Dozens of people are crammed into a small room, lying on the floor and breathing in rhythm to the loud whooshing sounds coming from the mouth of India's leading New Age guru, Sri Sri Ravi Shankar.
The eager crowd is learning a stress-busting technique that the perpetually smiling Shankar - dubbed by one Indian magazine as the "fastest-growing guru in the marketplace of happiness" - says he discovered meditating 26 years ago.
"Stress makes the vision narrow - it doesn't allow you to think clearly or take the big decisions," Shankar, the founder of India's Art of Living movement, said.
"And, of course, you can't be happy," he adds.
With India's economy booming, Shankar and other New Age gurus have become increasingly sought after as overworked Indians seek new ways to cope with the pressures created by their materialistic lifestyles.
"Many people who come to us suffer from stress overload. They live pressure cooker lives. They need a way to decompress," says Sanjiv Kakar, program director for the movement, which offers courses tailor-made for executives.
The telegenic Shankar hopscotches around the world to help out stressed-out A-listers. He once spoke at the ultra-exclusive World Economic Forum in Davos, where political leaders rub shoulders with the elite of the business world.
He says his program of short, medium and long breaths has been taught in 145 countries to at least 20 million people over the past quarter century.
Shankar - a student of Maharishi Mahesh Yogi, who famously taught "transcendental meditation" to the Beatles in the late 1960s - says his goal is to make the world happier by showing people how to breathe properly.
He calls breathing "the forgotten secret of life" that can bring inner peace.
"For every emotion there's a corresponding breath, so when you're angry you have short fast breaths and when you're happy you take long deep breaths," he explains. "By breathing in certain rhythms we release negative emotions."
Breathe to stay young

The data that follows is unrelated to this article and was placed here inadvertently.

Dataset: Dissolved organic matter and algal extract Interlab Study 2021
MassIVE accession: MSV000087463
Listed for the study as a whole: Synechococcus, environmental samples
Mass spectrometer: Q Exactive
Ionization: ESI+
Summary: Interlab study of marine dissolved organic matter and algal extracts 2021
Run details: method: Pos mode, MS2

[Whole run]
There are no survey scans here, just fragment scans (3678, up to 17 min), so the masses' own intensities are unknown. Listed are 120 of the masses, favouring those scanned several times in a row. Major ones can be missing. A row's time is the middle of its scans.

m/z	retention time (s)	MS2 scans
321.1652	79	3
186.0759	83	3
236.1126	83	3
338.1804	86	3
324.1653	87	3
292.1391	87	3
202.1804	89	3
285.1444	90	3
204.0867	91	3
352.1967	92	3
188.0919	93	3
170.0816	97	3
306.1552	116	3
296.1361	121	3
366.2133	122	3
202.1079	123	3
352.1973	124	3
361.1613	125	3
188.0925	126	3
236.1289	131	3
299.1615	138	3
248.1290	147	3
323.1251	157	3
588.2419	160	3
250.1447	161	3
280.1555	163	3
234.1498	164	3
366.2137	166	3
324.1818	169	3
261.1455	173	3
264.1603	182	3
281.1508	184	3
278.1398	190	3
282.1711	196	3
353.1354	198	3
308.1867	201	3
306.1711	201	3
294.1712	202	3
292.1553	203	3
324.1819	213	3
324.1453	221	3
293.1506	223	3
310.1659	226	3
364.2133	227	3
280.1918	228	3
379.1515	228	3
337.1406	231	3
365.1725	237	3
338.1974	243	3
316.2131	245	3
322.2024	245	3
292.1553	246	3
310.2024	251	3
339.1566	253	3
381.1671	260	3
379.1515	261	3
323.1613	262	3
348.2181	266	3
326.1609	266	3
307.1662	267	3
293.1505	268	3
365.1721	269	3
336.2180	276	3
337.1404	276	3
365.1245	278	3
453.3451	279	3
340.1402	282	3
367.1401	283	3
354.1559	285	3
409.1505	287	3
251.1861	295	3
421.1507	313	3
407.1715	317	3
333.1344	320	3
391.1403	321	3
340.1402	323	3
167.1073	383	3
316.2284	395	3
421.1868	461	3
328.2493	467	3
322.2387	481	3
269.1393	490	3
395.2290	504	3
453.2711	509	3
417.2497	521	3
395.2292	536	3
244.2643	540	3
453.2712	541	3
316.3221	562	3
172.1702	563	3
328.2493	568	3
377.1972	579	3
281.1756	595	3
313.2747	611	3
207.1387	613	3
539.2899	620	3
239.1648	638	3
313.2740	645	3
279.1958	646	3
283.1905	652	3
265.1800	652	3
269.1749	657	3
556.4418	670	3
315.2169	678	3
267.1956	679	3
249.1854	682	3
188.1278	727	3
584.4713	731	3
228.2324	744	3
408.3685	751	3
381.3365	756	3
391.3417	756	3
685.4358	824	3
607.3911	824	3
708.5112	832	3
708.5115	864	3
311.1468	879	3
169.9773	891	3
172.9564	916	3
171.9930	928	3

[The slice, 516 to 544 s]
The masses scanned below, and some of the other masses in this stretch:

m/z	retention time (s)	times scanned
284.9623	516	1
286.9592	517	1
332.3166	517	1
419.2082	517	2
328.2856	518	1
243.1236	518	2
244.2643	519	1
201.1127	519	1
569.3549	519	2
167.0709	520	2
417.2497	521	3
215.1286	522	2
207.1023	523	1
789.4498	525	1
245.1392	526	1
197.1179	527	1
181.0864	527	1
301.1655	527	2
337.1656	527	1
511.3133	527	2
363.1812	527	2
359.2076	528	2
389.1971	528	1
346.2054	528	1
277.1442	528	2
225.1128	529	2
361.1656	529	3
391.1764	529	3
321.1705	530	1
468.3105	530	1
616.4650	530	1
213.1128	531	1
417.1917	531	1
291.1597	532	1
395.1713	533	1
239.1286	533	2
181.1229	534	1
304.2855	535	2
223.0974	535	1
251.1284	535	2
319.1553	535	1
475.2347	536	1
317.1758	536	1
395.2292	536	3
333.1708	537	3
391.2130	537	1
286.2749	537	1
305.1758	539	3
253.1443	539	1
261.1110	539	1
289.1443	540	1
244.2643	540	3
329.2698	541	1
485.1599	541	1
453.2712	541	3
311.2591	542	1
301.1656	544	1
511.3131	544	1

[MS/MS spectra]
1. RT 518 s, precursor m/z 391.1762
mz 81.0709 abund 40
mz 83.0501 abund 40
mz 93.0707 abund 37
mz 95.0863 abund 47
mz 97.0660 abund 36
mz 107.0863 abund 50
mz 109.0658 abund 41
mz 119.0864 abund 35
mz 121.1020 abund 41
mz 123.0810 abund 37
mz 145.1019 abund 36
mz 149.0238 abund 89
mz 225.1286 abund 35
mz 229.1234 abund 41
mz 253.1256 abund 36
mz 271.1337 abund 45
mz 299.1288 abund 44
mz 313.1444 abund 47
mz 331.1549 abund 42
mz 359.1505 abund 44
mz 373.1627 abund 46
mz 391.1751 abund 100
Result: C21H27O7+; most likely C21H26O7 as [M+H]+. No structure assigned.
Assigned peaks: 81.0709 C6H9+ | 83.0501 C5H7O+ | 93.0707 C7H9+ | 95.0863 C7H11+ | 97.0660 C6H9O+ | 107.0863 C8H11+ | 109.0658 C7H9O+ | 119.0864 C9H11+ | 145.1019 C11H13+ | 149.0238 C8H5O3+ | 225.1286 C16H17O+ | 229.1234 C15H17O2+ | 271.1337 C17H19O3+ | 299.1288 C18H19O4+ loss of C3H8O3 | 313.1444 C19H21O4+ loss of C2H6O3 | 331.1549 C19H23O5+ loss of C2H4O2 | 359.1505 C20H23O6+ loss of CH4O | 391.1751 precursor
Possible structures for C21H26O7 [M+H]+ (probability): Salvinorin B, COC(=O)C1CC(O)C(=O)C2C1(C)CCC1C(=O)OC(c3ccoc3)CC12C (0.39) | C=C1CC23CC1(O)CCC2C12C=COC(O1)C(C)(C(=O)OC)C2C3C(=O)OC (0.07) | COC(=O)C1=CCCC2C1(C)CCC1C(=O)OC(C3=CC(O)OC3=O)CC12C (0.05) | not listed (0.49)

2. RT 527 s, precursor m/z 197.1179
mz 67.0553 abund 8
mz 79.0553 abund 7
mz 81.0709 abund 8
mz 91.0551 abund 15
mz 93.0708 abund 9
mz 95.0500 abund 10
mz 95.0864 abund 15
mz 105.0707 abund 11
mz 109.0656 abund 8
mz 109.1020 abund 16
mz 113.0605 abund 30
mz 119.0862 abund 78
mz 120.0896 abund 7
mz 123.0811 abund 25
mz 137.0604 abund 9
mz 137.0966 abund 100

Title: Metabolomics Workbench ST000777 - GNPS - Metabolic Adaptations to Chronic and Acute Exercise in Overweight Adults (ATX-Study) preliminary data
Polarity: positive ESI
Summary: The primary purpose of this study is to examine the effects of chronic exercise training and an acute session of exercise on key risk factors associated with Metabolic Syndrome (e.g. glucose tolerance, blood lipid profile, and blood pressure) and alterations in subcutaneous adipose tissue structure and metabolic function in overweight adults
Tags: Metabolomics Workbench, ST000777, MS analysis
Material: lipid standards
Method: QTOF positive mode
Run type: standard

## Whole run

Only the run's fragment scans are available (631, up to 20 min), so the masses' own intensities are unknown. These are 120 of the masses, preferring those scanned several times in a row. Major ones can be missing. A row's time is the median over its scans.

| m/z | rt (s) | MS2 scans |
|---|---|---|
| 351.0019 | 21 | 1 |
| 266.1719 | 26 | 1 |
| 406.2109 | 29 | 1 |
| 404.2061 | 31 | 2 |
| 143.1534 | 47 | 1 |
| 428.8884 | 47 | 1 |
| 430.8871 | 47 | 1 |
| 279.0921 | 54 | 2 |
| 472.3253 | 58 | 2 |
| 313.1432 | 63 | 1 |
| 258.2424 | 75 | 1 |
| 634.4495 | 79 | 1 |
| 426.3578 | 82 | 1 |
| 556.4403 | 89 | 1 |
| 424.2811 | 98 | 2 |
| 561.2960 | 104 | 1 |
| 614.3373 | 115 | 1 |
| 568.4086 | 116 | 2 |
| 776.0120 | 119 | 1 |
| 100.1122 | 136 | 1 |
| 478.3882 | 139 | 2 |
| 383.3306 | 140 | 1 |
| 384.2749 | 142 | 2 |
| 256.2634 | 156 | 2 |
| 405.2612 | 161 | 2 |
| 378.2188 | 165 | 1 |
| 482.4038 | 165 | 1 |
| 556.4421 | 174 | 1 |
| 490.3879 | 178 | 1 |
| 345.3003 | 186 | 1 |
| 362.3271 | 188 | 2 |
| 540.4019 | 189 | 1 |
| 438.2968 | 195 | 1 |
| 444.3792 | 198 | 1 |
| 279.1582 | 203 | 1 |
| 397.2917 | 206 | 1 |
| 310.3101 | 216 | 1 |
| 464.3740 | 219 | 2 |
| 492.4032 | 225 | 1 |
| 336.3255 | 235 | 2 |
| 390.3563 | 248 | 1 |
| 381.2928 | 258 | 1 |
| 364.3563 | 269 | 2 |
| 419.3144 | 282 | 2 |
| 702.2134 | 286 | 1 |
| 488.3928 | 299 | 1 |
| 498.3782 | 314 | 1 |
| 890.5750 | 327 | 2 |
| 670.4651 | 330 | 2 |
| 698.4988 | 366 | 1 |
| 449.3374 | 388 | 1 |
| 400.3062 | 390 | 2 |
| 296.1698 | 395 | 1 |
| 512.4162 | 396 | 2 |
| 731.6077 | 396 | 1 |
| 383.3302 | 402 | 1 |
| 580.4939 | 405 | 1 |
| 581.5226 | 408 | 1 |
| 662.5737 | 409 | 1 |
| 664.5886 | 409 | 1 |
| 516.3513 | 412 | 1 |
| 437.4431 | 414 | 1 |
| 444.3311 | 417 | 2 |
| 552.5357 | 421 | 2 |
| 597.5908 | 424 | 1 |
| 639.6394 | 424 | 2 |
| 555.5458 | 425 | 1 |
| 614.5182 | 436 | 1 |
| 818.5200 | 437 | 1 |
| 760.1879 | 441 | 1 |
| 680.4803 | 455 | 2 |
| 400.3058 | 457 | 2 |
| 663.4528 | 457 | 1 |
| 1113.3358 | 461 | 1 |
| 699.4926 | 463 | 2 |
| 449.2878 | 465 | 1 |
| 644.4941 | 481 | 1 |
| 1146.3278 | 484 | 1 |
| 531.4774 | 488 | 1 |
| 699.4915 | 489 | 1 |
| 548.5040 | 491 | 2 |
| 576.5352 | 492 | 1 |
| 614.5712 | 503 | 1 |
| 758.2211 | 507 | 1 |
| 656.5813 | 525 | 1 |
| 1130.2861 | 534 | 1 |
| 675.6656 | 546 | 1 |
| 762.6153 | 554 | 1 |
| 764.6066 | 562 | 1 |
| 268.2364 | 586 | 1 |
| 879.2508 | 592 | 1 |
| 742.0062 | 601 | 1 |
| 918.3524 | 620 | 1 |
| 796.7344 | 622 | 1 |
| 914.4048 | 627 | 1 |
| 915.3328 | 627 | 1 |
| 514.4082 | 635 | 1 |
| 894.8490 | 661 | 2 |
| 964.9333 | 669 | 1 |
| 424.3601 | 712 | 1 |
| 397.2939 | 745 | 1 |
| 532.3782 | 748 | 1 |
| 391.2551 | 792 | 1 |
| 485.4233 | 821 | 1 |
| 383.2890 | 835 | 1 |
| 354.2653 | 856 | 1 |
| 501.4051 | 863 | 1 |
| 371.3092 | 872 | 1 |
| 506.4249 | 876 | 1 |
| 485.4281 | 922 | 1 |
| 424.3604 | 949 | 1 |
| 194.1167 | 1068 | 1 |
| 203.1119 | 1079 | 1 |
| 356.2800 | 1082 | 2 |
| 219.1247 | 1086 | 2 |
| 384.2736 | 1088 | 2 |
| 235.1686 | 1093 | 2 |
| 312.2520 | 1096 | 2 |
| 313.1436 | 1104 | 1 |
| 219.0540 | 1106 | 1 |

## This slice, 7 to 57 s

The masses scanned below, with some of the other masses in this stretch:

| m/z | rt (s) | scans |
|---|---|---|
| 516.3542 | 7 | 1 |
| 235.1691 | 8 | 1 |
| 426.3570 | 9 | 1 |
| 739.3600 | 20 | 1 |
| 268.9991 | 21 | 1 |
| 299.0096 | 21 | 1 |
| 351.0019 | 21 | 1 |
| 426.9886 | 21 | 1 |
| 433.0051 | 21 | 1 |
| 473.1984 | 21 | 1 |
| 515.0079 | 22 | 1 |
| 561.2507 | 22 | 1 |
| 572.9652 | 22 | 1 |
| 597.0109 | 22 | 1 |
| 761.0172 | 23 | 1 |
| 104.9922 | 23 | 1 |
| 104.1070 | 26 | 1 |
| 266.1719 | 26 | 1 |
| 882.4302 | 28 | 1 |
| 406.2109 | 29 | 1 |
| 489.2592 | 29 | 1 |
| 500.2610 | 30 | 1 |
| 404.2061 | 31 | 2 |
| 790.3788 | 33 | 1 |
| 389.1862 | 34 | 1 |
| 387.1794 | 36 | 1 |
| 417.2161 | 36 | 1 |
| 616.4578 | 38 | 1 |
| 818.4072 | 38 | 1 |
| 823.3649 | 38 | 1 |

The guru, who tacked on the second honorific Sri to his name to distinguish himself from the Indian sitar master Sri Ravi Shankar, also says his breathing program "keeps you young."
"Don't I look young?" Shankar, 51, asks executives at a retreat outside the capital New Delhi with an impish giggle that punctuates most of his sentences.
Indeed Shankar - the prototype of a guru with white robes, shoulder length black locks and black beard - looks in fine form for someone who says he gets by on just three hours of sleep a night.
Critics accuse him of offering nothing but Bobby McFerrin-style "don't worry, be happy" platitudes.
But he has nevertheless developed a big following among India's upper crust - liquor baron Vijay Mallya and former Miss Universe Lara Dutta are fans - with his laid-back message that people do not have to be poor to be spiritual.
While critics also label him "guru to the rich and famous," Shankar defends the right of the wealthy to inner peace.
"The Indian system does not say you have to take a vow of poverty to be spiritual. It is interesting to see that in the West, the basic ingredient of spirituality is to take a vow of poverty," Shankar says.
Renuka Narayanan, religion editor of India's Hindustan Times newspaper, says the Art of Living's "basic product is about peddling yoga," labelling Shankar as "syrupy but genuine."